Wednesday, March 24, 2010

The Great Faith Debate – DAY 1

Today I am starting a week-long blog series designed to address questions raised on my Facebook wall by two friends, both avowed “non-theists,” who began debating each other after I posted a quote on the nature of faith.

The young adults group my wife and I are blessed to be a part of (despite the fact we don’t meet the criterion of being “young”) is studying Paul’s letter to the Romans. I believe God has been speaking to us through this study about the nature of faith … about how Abraham was the father of many nations not simply because he was the first Jew, but because God reached out to him with a promise, and he responded in faith. He believed God, and that faith was “reckoned to him as righteousness,” establishing the pattern for the rest of us (many nations) who desire to claim all God has for us, to be in relationship with him, to “seek him while he may be found.”

While studying Romans 4 I listened to a sermon by one of my favorite pastors, Jon Courson of Applegate Christian Fellowship. Something he said about faith jumped out at me so I quoted him on my Facebook wall …
So you're a skeptic, and say you don’t believe in faith?

You go to a doctor whose name you can’t pronounce. He has degrees on his wall that you have never yourself verified. He gives you a prescription that you can’t read, and you take it to a pharmacist that you have never met. He gives you a chemical, a drug that you ...don’t understand. And he puts it in a bottle you can’t open!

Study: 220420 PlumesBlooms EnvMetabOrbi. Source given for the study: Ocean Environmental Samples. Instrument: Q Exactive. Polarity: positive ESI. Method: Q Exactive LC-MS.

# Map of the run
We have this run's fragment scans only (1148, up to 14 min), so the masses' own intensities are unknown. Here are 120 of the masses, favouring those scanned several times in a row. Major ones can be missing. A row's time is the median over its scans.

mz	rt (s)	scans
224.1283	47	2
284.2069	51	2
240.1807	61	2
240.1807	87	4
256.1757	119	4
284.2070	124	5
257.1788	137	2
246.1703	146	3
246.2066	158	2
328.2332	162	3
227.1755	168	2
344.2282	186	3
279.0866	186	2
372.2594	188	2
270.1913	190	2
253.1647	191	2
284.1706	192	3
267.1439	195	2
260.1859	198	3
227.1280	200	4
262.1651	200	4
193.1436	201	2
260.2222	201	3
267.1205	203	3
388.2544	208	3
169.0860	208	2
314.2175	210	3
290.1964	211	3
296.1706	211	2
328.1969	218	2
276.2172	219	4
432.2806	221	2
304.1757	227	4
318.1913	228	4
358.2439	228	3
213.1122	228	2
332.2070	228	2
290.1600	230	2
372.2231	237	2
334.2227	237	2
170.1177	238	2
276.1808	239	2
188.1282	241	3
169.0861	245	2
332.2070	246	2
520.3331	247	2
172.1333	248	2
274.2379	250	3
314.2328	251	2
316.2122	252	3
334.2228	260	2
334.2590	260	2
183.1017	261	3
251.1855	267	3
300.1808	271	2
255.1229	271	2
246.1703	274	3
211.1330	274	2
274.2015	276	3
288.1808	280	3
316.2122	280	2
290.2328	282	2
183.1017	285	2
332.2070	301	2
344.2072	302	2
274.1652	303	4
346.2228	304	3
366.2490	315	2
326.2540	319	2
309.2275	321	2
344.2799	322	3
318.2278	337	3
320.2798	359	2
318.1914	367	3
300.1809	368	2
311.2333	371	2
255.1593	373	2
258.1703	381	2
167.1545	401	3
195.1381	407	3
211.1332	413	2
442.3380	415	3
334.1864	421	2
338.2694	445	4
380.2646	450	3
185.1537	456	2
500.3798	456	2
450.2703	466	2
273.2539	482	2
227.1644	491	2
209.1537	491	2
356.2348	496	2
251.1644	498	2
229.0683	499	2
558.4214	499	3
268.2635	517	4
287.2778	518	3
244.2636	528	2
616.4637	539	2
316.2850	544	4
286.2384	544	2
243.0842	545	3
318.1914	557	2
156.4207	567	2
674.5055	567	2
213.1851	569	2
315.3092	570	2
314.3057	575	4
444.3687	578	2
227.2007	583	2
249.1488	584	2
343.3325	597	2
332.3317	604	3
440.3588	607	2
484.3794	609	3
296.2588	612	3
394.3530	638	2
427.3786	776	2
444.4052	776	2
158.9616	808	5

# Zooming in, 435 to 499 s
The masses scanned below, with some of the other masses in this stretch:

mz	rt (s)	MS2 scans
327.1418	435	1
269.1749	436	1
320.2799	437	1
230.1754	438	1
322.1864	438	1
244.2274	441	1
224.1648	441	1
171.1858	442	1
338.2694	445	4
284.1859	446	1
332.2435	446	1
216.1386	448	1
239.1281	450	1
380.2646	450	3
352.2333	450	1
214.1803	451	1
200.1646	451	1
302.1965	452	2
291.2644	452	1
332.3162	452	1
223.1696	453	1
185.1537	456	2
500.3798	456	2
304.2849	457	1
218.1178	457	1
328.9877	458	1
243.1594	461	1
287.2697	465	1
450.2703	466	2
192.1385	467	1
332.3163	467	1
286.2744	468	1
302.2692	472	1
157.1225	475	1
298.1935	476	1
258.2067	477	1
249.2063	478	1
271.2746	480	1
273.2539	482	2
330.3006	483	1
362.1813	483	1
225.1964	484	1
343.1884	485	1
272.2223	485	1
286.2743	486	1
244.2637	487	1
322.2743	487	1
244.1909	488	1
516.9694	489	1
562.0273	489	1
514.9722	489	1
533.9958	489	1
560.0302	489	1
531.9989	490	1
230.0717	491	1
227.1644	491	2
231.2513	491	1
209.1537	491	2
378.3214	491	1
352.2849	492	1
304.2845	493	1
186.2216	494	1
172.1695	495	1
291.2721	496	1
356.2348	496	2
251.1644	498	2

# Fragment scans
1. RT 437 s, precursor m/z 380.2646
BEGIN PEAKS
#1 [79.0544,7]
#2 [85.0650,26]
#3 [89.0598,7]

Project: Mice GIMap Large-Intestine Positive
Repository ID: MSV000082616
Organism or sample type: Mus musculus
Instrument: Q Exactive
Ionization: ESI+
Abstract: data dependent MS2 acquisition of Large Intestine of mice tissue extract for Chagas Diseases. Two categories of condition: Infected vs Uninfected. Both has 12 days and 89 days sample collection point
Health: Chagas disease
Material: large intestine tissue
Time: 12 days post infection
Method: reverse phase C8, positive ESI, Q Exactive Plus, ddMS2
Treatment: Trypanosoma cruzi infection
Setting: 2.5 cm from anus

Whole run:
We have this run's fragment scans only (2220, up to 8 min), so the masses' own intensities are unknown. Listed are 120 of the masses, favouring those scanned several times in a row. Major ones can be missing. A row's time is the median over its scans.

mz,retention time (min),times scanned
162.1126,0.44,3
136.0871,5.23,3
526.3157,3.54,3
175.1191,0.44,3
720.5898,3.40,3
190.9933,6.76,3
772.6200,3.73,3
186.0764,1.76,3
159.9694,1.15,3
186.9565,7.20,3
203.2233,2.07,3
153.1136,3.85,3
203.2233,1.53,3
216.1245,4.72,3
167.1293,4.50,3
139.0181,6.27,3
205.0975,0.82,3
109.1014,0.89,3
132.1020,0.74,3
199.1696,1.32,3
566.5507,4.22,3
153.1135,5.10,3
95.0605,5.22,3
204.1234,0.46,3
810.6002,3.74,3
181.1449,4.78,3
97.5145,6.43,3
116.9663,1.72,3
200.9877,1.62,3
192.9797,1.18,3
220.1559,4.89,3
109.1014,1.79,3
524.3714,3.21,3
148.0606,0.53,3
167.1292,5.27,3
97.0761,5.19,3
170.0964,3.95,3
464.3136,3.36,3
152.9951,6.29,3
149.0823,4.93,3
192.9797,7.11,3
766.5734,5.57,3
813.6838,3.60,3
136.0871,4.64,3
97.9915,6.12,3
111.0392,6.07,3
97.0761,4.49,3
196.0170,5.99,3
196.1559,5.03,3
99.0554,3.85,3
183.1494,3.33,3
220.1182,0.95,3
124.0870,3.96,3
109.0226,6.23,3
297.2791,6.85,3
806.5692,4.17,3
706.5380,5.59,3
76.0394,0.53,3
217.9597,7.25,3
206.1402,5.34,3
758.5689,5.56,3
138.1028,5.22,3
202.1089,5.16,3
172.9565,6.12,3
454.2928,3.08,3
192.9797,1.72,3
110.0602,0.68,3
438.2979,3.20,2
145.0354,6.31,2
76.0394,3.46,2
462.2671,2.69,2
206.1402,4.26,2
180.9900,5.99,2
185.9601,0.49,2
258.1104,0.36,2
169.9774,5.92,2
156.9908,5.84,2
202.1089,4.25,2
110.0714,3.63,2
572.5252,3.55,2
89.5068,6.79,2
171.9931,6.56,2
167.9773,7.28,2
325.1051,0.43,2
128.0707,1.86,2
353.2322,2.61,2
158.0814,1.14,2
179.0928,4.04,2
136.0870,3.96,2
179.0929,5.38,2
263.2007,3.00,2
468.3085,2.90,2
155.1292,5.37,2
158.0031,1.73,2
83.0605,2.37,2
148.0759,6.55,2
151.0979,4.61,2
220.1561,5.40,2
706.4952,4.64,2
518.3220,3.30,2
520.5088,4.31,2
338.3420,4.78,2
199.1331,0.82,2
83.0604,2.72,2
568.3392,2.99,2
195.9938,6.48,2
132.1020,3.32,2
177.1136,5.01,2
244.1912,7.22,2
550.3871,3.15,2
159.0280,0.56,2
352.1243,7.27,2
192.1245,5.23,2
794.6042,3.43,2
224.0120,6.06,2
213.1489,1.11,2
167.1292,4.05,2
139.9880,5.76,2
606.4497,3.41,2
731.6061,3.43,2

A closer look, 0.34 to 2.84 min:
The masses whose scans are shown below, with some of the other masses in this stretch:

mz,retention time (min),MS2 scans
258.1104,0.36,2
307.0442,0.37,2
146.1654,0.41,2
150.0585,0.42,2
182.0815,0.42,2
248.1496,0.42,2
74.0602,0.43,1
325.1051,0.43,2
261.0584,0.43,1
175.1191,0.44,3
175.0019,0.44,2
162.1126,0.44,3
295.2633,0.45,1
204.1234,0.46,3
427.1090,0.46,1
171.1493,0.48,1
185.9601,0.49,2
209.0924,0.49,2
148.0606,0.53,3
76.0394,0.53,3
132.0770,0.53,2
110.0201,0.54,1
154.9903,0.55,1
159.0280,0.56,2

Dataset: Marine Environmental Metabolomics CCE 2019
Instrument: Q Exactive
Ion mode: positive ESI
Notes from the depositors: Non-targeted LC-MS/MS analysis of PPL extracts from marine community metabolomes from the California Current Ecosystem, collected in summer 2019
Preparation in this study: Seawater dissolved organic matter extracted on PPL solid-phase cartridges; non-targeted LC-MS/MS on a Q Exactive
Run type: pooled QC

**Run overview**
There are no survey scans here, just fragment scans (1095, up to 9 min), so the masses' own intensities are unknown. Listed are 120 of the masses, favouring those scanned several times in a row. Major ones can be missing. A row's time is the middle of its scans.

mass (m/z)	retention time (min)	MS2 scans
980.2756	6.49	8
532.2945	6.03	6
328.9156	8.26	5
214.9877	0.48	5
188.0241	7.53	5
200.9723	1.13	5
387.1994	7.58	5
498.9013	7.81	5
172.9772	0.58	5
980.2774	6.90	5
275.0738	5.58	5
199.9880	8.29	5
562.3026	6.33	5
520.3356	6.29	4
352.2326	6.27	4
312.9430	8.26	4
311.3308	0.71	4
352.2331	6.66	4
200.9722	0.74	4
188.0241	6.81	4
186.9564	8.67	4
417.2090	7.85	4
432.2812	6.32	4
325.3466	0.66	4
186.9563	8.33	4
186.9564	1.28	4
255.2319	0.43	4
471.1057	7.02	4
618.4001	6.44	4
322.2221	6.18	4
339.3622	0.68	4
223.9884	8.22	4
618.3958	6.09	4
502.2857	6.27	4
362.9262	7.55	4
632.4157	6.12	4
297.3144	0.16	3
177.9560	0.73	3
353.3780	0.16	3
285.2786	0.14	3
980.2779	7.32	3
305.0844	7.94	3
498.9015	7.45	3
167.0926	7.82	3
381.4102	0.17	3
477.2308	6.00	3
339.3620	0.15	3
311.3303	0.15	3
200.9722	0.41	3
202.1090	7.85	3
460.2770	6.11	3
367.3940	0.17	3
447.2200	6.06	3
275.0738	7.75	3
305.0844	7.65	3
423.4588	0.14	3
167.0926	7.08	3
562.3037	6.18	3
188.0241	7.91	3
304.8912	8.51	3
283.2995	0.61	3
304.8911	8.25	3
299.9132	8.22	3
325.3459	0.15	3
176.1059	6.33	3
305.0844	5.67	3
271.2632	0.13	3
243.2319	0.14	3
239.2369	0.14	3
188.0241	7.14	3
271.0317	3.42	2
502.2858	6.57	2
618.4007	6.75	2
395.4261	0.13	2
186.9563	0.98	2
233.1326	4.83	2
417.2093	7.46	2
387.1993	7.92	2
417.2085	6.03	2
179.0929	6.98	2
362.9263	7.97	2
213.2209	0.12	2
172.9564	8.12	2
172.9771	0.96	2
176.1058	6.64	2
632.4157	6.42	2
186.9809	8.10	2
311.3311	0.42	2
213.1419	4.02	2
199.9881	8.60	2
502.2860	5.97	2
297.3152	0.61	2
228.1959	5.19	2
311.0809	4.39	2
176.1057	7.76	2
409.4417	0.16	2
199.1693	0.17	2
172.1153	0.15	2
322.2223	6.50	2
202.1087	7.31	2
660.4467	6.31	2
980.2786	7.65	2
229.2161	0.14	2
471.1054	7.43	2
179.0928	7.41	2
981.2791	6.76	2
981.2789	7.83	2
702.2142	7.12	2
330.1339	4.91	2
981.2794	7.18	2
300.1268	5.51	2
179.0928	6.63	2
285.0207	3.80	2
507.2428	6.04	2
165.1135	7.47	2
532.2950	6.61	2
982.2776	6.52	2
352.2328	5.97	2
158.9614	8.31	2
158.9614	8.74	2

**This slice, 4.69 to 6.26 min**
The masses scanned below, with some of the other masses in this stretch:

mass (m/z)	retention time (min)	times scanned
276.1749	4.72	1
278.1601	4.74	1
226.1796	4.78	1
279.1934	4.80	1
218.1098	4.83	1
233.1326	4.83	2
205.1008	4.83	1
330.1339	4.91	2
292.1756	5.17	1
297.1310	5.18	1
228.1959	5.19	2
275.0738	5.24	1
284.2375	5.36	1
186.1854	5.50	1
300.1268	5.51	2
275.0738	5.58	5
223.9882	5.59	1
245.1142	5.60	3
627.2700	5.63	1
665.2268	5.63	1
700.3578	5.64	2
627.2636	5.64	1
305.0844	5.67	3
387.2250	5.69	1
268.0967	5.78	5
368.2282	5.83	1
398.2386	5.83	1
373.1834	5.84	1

It’s faith, man! People practice faith continually, every day.

The question is, if you can have faith in the doctor whose name you can’t pronounce, and take without hardly thinking about it the medicine he prescribes, then why can’t you exercise faith in the God who created the universe (and you in it), the One who loves you so much that he came to this earth and died in your place … who simply asks you to accept that historical, verifiable, undeniable fact and its implications?
- Pastor Jon Courson (Applegate Christian Fellowship), teaching on Romans 4

Actually, to be fair to Pastor Jon, that’s not a precise quote. I inserted the first sentence, as an introduction. And to be honest, I wasn’t really talking to non-theists … I was talking to myself, addressing my own frequent failures of faith.

I did think this quote cut through a lot of the clutter about the nature of faith, which I think (from a biblical perspective) is really a very simple concept that people are often mistaken about. And I also thought it was a clever quote, especially the part about not being able to open medicine bottles. I really identified with that.